United boss Chris Beech gave us his reaction to Sunday’s FA Cup meeting with Doncaster Rovers shortly after the full-time whistle had blown.
“The lads gave it everything,” he said. “They’ve given it for themselves and the supporters, so well done to them for that.
“We’re out of the FA Cup so it’s a hard one to take, especially when we’ve done so well. You have to give great credit to Doncaster and Darren Moore because they play some lovely football.
“They’re very strong in League One and they dominate games at that level. For us to put them on the back foot is credit to our efforts.”
“In the games this season where we haven’t quite got what we wanted, whether we’ve drawn or been beaten, we’re competing,” he continued. “It’s important that we always do that, but it makes a defeat harder to take when it’s like that.
“You can’t sit down with 15 minutes left to go because you’ve been well beaten and you’re out of it but, to be honest, I don’t want to be in that position. I want to be competing for everything and it’s great to see that’s what the lads are giving us.”
With two good goals from Ben Whiteman opening up a gap for the away side, he told us: “It was superb finishing from an excellent midfield player.
“That’s what he does and that’s why people talk about him. We kept him quiet and I think that’ll be the least amount of touches he’ll probably have had in a football match for a long time. But that’s what good players do, they find a way.”
On United’s missed opportunities, he commented: “We should have been one up before he got his first chance.
“I spoke to Jon, he didn’t really know where he was off the run he made, and he felt like, in retrospect, he should have just headed it into an empty goal.
“He didn’t know if anybody was going to challenge him, he turned into it, didn’t quite get it right. He should have scored, but he didn’t. I don’t think the game changed on that, because I felt as though both teams were boxing well, boxing clever. It changed on two outstanding moments from their central midfield player.
“It didn’t happen for us, but I was really pleased with the attacking players. It was good how we battled in midfield and made it very hard for them to play through us. We kept a strong number nine very quiet, so other than two very good goals we made sure Doncaster knew they were in a fight.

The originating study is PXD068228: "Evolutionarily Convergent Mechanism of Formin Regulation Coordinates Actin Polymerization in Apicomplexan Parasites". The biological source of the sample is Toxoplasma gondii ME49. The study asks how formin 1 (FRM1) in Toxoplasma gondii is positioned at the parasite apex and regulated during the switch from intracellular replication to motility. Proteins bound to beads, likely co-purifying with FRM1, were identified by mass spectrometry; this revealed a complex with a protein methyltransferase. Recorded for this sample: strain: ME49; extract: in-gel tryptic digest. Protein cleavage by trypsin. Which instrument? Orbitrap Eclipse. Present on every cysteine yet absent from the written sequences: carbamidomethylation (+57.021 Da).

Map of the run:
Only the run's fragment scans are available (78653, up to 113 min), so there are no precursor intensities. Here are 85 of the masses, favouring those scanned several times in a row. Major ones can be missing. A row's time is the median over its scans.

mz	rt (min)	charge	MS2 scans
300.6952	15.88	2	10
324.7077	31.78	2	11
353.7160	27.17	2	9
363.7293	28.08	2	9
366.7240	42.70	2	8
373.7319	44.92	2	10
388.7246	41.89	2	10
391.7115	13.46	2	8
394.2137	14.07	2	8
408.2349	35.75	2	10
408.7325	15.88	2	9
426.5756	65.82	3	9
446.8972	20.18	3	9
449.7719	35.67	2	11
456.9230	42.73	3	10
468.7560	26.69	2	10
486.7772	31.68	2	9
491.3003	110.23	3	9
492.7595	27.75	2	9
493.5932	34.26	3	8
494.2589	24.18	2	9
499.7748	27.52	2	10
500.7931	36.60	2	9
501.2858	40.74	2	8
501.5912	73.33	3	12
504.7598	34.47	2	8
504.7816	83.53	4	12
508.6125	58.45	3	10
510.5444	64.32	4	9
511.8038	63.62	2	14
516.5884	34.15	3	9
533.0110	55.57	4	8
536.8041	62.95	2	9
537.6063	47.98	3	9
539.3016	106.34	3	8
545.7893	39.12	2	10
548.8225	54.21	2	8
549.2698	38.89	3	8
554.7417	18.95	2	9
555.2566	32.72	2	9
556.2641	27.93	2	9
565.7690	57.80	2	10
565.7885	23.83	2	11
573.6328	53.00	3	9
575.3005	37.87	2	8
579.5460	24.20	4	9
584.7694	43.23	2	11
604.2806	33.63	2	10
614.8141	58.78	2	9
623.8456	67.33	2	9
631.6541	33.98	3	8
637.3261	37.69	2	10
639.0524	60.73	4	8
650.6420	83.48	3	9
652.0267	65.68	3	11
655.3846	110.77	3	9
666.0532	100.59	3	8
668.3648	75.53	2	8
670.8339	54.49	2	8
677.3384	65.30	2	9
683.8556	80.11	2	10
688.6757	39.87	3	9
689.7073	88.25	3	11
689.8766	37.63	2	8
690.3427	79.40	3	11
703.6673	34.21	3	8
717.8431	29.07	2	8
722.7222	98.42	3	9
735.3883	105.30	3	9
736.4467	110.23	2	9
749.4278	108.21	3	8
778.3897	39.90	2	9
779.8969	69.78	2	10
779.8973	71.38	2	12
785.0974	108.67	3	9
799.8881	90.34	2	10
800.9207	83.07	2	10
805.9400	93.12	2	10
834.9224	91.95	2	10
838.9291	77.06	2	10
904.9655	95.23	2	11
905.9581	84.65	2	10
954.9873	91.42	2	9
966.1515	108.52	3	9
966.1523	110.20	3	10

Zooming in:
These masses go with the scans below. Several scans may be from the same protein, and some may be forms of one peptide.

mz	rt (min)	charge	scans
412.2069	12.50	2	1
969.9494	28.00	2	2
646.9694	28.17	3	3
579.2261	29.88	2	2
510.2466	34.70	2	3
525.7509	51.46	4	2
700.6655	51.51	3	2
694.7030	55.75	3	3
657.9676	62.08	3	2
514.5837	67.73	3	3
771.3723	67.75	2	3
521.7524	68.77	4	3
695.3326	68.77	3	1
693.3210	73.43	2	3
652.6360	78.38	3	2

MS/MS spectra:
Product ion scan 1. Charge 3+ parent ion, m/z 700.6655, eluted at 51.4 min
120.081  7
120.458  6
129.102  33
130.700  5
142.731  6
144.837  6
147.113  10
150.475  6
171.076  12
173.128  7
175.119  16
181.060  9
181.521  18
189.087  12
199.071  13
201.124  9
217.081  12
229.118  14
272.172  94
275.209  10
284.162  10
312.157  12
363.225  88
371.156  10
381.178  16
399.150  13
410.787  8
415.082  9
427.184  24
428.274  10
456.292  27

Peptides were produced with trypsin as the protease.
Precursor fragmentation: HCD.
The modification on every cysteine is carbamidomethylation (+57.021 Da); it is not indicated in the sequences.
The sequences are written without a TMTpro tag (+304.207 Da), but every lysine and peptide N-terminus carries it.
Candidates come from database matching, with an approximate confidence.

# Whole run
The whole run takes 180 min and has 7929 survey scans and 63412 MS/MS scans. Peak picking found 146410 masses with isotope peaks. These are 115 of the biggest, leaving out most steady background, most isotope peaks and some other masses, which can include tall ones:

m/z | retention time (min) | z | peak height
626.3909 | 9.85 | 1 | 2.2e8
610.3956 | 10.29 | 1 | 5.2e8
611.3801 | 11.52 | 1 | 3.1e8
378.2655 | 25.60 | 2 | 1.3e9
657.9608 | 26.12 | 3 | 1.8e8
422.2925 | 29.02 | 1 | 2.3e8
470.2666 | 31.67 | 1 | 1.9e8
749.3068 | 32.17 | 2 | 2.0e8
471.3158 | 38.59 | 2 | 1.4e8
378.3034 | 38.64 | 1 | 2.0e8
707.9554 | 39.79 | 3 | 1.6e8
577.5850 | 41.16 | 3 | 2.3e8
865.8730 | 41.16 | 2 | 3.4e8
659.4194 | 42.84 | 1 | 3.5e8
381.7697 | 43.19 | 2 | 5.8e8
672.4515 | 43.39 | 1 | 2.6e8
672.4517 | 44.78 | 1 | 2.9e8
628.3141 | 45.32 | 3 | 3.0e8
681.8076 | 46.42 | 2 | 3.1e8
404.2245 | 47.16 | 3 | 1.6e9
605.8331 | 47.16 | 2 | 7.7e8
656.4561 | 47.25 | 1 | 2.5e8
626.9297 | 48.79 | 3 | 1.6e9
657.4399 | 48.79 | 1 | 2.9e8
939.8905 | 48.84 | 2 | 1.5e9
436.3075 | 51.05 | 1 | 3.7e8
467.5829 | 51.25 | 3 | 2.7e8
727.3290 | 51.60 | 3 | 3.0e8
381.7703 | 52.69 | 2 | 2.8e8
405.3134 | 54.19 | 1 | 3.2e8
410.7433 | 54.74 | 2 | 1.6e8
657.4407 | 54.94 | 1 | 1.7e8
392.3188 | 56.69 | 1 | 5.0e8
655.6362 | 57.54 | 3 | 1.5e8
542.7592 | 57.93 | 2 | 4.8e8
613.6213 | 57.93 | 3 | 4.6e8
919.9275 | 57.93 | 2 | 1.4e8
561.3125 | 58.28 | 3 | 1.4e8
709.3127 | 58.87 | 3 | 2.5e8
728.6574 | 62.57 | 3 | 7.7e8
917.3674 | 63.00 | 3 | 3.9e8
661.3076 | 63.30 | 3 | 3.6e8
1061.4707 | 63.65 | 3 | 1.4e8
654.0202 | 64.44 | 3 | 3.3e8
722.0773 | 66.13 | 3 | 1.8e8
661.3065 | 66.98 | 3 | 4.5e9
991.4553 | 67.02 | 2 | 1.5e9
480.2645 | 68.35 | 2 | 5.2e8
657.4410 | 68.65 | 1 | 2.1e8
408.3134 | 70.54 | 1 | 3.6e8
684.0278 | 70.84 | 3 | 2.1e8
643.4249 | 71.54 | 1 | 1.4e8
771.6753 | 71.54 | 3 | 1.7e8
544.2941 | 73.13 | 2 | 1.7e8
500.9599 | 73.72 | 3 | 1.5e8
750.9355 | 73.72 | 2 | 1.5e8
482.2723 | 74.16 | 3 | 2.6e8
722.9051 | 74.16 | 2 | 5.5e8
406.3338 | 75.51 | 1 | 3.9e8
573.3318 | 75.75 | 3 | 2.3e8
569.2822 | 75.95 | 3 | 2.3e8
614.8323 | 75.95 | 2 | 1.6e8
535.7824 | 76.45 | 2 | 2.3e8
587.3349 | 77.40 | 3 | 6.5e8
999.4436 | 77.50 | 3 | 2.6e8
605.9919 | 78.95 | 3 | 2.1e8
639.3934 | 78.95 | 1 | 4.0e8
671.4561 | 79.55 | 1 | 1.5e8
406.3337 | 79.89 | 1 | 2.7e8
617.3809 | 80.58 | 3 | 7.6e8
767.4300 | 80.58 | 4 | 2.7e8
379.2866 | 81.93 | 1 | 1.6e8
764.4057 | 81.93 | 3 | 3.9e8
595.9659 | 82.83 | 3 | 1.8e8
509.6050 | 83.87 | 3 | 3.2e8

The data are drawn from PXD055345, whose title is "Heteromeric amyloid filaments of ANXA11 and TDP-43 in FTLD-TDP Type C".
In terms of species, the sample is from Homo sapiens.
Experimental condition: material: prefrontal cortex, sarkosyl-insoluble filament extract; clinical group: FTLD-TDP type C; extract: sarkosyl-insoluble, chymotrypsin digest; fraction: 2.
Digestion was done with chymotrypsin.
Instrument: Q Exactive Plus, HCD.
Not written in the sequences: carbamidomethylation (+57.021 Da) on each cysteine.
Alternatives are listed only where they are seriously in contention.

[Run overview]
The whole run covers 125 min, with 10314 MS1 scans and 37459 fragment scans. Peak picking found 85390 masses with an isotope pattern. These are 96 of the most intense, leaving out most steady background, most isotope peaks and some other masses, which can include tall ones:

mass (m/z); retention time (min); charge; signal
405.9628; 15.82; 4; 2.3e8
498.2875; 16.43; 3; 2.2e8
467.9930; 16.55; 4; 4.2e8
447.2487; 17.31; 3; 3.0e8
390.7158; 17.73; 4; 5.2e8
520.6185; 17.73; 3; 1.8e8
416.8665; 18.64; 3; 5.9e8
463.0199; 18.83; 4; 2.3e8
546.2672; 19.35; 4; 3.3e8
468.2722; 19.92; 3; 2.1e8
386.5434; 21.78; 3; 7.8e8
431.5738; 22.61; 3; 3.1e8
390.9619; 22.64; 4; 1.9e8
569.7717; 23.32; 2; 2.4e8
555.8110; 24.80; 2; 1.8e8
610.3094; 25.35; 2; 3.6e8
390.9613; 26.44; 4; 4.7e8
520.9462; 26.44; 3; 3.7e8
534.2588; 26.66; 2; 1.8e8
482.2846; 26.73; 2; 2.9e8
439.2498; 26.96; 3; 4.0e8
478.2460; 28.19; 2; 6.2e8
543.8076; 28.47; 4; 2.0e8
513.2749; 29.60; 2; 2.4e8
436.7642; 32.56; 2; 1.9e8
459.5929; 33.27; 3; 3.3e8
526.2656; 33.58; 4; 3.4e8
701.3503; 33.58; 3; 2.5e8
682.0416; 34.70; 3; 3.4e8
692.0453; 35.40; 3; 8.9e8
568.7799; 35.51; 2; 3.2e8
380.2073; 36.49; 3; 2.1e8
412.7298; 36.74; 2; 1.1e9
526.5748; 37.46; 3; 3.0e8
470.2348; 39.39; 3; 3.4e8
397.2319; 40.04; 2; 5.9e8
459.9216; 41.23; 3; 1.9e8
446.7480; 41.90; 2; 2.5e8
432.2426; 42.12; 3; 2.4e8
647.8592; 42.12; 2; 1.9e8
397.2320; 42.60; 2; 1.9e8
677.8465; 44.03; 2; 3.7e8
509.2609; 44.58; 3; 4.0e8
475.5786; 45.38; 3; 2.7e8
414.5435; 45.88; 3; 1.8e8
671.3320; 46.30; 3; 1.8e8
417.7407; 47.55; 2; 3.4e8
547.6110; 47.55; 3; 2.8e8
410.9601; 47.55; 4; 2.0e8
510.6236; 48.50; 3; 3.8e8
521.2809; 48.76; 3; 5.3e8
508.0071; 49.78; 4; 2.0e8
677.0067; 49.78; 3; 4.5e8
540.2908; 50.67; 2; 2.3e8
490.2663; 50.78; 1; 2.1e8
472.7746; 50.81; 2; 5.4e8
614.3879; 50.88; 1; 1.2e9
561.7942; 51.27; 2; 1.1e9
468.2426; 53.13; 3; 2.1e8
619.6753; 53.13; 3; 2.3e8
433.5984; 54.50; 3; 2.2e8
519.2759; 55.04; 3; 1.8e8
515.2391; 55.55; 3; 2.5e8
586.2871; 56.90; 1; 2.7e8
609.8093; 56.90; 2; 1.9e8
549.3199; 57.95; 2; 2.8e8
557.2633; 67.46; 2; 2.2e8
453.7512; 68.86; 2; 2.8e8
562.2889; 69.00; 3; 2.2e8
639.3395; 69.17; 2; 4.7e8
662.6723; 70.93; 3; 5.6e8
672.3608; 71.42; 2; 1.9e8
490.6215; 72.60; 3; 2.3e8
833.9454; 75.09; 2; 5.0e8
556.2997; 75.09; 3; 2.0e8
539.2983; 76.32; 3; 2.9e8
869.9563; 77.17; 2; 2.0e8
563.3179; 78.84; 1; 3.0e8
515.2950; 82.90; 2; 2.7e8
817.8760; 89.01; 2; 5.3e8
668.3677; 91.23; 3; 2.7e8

“In theory we have four or five good, strong attacking players – when Brennan is fit it’ll be six – and they give me options. Micah Obiero didn’t even make the squad today, and he’s another who can add.
“That’s what you want, because you want it to be competitive. Lewis Alessandra came on and took us up another level, and you want people to impact like that. Our squad has the capability to help us over a long period because of the options we have in there.
“The boys keep going and it’s good to see. It should make everybody proud who is associated with the club. It should be a great marker for the younger players who aren’t in the team to see that this is what they have to be.
“There’s a standard to try to reach to be a professional footballer. It’s also a marker for us to keep progressing it from this point onwards.
“What the lads are doing is for all of us, it’s we not me, it’s not mine it’s ours, we share everything. As a group we are strong, and we saw that again today, but we didn’t quite get what we wanted.”
One of the talking points from the game was a penalty appeal from Josh Kayode as he tumbled in the box ahead of half time.
“For it not to be given and then be punished with a yellow card, especially when we’ve had big decisions against us here when we’ve not screamed and rolled around, I find it hard to take,” he said. “The ref made his call and all they keep saying is look back at it. I haven’t looked at it yet but I definitely heard contact.
“You could hear the clash of legs from the dugout. It was very harsh to book him, and I was disappointed when we were attacking and a great ball in is excellently defended at the near post, but they got a goal kick. Just, come on … but what can I do. I don’t ref the game as well as manage my team.”
And a welcome introduction to FA Cup action for Josh Dixon brought a tactical switch later in the game as the manager threw more men forward in search of extra time.
“I sent Josh on to try to get that telling pass, like he can, or maybe a shot from the edge of the box because he’s got a really good eye for goal,” he told us. “At the point when the clock’s ticking down you look at it and, at that stage, we’re out of the cup.
“We can bring Jon, Callum or anybody else off, but it was one of those things where it happened to be that the right call was to take Josh off and get another forward on.
“Then we have Gav, JJ, Lewi, Omari and Jon, who are capable of goals, and we know we can go for it that way. We just needed that chance, and Gav got half of one where he had to stretch to shoot.
“Josh knows it was nothing to do with his ability, it was simply what I felt we needed to do try to stay in the competition.”
On the feeling in the dressing room after the game, he said: “They’re angry, disappointed, felt a little bit agitated, possibly from the refereeing at certain things in the game.
“You can get a reputation as a manager for constantly moaning so I won’t go down that line. We didn’t quite get what we needed. They’re frustrated because they know – as a player or any contestant in any sport, you feel when you’ve gone toe-to-toe with somebody that you have that feeling within the game that you’ve got a chance. They certainly felt that.”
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